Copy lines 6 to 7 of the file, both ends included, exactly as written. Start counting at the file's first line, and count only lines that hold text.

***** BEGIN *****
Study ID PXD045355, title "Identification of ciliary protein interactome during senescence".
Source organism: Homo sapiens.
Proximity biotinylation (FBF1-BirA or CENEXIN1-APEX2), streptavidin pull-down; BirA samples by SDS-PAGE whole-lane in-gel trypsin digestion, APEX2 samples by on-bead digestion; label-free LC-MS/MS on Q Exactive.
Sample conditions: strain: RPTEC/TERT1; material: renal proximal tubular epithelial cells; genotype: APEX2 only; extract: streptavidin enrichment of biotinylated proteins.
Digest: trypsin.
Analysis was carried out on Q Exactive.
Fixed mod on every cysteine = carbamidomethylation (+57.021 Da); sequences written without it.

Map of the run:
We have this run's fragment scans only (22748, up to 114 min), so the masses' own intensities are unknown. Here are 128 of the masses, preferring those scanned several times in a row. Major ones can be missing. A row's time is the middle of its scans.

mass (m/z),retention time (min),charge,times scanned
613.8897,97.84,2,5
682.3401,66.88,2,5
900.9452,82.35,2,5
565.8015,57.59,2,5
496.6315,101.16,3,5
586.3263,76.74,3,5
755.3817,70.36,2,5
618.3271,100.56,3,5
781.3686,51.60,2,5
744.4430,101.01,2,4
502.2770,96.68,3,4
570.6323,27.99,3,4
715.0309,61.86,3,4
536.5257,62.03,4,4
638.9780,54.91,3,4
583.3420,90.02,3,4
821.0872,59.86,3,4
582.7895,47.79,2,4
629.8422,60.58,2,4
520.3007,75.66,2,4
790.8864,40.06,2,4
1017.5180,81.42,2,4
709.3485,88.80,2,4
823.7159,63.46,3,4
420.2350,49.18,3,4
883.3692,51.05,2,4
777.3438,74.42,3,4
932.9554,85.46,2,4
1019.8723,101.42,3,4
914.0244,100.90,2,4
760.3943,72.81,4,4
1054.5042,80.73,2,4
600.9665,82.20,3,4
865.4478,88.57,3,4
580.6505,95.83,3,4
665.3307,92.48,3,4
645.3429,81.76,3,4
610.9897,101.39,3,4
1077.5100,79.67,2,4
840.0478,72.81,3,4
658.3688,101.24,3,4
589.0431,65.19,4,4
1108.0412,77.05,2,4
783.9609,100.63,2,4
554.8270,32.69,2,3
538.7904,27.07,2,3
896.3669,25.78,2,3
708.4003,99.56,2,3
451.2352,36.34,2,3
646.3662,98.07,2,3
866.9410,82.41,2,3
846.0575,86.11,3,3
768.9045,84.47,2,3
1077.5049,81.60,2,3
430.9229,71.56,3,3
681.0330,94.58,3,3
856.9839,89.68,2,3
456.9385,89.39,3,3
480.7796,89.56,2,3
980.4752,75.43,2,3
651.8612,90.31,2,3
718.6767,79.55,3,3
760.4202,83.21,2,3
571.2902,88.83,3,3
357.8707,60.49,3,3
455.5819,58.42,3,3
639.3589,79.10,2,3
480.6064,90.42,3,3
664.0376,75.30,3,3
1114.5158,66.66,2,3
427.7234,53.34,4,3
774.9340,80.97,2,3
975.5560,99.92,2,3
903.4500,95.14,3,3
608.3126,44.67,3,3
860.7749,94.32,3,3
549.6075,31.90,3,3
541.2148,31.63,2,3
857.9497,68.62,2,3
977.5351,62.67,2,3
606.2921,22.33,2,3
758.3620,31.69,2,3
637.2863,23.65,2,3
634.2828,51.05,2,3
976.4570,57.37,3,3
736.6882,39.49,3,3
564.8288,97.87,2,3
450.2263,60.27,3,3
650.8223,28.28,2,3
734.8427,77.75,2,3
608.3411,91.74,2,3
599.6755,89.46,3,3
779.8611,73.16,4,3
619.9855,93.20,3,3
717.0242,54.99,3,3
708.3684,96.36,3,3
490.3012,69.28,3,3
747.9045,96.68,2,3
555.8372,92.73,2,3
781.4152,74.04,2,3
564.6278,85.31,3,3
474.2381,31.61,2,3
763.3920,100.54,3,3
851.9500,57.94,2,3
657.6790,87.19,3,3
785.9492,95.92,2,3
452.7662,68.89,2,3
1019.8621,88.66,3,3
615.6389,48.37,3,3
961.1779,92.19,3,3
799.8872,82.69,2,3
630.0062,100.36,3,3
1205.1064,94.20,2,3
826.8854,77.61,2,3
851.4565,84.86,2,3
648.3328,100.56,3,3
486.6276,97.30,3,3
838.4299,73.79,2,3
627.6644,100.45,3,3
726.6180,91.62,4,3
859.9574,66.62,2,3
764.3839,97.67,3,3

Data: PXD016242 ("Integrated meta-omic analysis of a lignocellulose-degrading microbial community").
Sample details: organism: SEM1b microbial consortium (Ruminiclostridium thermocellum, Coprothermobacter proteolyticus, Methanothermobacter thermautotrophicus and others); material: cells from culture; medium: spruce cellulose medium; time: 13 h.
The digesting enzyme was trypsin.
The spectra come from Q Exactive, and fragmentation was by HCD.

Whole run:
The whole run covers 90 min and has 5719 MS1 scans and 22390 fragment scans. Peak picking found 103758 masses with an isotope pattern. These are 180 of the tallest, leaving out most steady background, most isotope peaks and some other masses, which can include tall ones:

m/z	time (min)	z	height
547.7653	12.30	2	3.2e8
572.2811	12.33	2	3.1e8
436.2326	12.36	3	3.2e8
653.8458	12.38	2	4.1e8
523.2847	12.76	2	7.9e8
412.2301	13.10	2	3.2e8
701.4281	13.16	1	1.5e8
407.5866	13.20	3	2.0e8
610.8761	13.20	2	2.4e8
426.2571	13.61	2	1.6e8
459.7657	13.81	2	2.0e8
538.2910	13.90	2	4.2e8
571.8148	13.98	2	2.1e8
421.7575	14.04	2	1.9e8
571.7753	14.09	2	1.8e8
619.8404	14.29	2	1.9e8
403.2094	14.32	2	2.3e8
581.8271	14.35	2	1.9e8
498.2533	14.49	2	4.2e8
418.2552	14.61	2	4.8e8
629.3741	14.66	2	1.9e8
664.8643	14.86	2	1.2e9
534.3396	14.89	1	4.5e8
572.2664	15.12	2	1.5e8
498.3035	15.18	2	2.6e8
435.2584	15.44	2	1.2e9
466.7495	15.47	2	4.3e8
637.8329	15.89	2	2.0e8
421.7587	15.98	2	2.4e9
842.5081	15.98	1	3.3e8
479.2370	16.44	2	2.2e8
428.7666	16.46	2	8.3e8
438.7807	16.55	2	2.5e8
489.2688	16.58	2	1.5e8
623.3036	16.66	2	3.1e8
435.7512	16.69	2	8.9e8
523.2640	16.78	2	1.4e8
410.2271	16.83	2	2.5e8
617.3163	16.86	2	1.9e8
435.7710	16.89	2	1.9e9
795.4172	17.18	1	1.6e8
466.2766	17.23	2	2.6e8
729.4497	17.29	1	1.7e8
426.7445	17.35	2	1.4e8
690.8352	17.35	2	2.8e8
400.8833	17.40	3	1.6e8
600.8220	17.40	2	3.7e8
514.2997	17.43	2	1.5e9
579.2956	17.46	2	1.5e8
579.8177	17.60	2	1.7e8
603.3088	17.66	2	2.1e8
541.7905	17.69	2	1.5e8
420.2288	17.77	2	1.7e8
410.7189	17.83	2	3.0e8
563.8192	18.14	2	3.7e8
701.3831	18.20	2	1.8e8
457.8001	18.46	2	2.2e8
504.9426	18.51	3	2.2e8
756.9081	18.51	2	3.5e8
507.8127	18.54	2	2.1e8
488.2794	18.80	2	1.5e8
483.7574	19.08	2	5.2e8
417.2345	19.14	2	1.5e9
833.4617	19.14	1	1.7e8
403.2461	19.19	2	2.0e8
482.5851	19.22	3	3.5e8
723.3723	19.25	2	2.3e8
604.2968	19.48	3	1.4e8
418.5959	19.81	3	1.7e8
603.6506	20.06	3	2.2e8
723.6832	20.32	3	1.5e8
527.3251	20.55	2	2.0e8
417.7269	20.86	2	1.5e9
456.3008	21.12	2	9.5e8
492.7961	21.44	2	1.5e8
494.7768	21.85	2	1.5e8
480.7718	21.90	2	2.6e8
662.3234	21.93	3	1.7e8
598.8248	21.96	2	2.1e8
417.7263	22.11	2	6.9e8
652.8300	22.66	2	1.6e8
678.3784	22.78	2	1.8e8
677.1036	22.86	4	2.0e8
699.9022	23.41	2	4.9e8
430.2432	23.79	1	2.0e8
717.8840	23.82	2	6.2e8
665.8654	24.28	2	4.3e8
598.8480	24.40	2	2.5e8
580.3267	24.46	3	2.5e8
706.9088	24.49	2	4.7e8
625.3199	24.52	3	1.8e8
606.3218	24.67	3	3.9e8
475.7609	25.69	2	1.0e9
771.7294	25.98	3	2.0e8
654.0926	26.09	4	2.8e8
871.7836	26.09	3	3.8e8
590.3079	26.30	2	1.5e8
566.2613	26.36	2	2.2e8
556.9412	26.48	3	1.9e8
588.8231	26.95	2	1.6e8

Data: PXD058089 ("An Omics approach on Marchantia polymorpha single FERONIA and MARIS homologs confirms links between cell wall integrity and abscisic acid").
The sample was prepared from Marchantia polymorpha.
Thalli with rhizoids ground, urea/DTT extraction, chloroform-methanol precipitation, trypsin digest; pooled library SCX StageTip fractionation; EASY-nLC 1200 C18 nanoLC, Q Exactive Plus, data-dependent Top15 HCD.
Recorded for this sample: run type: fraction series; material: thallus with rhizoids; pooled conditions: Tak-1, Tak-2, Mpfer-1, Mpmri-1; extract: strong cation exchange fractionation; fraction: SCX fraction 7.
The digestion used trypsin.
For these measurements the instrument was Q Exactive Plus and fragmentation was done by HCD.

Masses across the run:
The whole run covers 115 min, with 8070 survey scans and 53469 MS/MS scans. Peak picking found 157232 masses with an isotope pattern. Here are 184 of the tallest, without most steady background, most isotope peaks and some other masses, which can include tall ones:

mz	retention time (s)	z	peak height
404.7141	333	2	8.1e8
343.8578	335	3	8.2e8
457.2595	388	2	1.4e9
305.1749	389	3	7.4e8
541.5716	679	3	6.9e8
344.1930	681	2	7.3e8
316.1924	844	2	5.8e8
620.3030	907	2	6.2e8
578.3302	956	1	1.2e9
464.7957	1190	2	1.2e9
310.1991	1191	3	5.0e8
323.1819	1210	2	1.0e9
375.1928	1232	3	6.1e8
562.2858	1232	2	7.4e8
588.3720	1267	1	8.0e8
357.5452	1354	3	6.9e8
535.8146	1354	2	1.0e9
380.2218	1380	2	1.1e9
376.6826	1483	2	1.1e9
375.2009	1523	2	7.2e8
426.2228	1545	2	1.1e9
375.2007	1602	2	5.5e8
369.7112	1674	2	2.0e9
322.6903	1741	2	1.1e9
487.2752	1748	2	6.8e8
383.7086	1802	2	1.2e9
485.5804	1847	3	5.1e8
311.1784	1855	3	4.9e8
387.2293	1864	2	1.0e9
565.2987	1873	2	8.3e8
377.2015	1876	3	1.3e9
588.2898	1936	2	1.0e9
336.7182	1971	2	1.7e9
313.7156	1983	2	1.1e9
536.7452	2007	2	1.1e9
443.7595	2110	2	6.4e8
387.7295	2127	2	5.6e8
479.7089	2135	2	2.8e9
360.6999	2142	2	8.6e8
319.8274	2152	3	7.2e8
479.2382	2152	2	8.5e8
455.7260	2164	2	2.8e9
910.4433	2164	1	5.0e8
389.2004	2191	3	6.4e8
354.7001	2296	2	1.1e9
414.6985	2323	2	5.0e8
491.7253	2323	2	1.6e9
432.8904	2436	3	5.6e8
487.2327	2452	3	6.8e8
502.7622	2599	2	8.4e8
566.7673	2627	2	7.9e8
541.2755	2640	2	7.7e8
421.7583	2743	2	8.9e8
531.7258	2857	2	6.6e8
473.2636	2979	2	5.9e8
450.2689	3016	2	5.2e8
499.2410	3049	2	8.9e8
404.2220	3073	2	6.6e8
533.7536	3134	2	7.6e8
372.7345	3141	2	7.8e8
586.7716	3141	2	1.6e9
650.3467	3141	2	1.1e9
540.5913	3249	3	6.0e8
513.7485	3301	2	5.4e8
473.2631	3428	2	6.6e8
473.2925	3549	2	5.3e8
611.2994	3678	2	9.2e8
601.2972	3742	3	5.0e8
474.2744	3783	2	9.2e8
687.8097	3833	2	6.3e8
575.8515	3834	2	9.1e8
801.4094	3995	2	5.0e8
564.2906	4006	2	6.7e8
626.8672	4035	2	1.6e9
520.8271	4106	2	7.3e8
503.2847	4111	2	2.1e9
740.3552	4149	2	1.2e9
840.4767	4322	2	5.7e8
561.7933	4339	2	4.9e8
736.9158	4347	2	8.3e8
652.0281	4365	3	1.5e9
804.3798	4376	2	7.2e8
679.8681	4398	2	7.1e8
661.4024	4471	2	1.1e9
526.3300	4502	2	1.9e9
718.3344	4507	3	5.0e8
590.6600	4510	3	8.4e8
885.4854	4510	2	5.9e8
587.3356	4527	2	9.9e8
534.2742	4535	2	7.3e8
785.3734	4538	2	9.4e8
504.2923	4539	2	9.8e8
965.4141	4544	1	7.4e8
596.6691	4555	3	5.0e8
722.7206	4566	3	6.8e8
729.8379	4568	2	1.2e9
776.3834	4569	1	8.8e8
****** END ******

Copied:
Analysis was carried out on Q Exactive.
Fixed mod on every cysteine = carbamidomethylation (+57.021 Da); sequences written without it.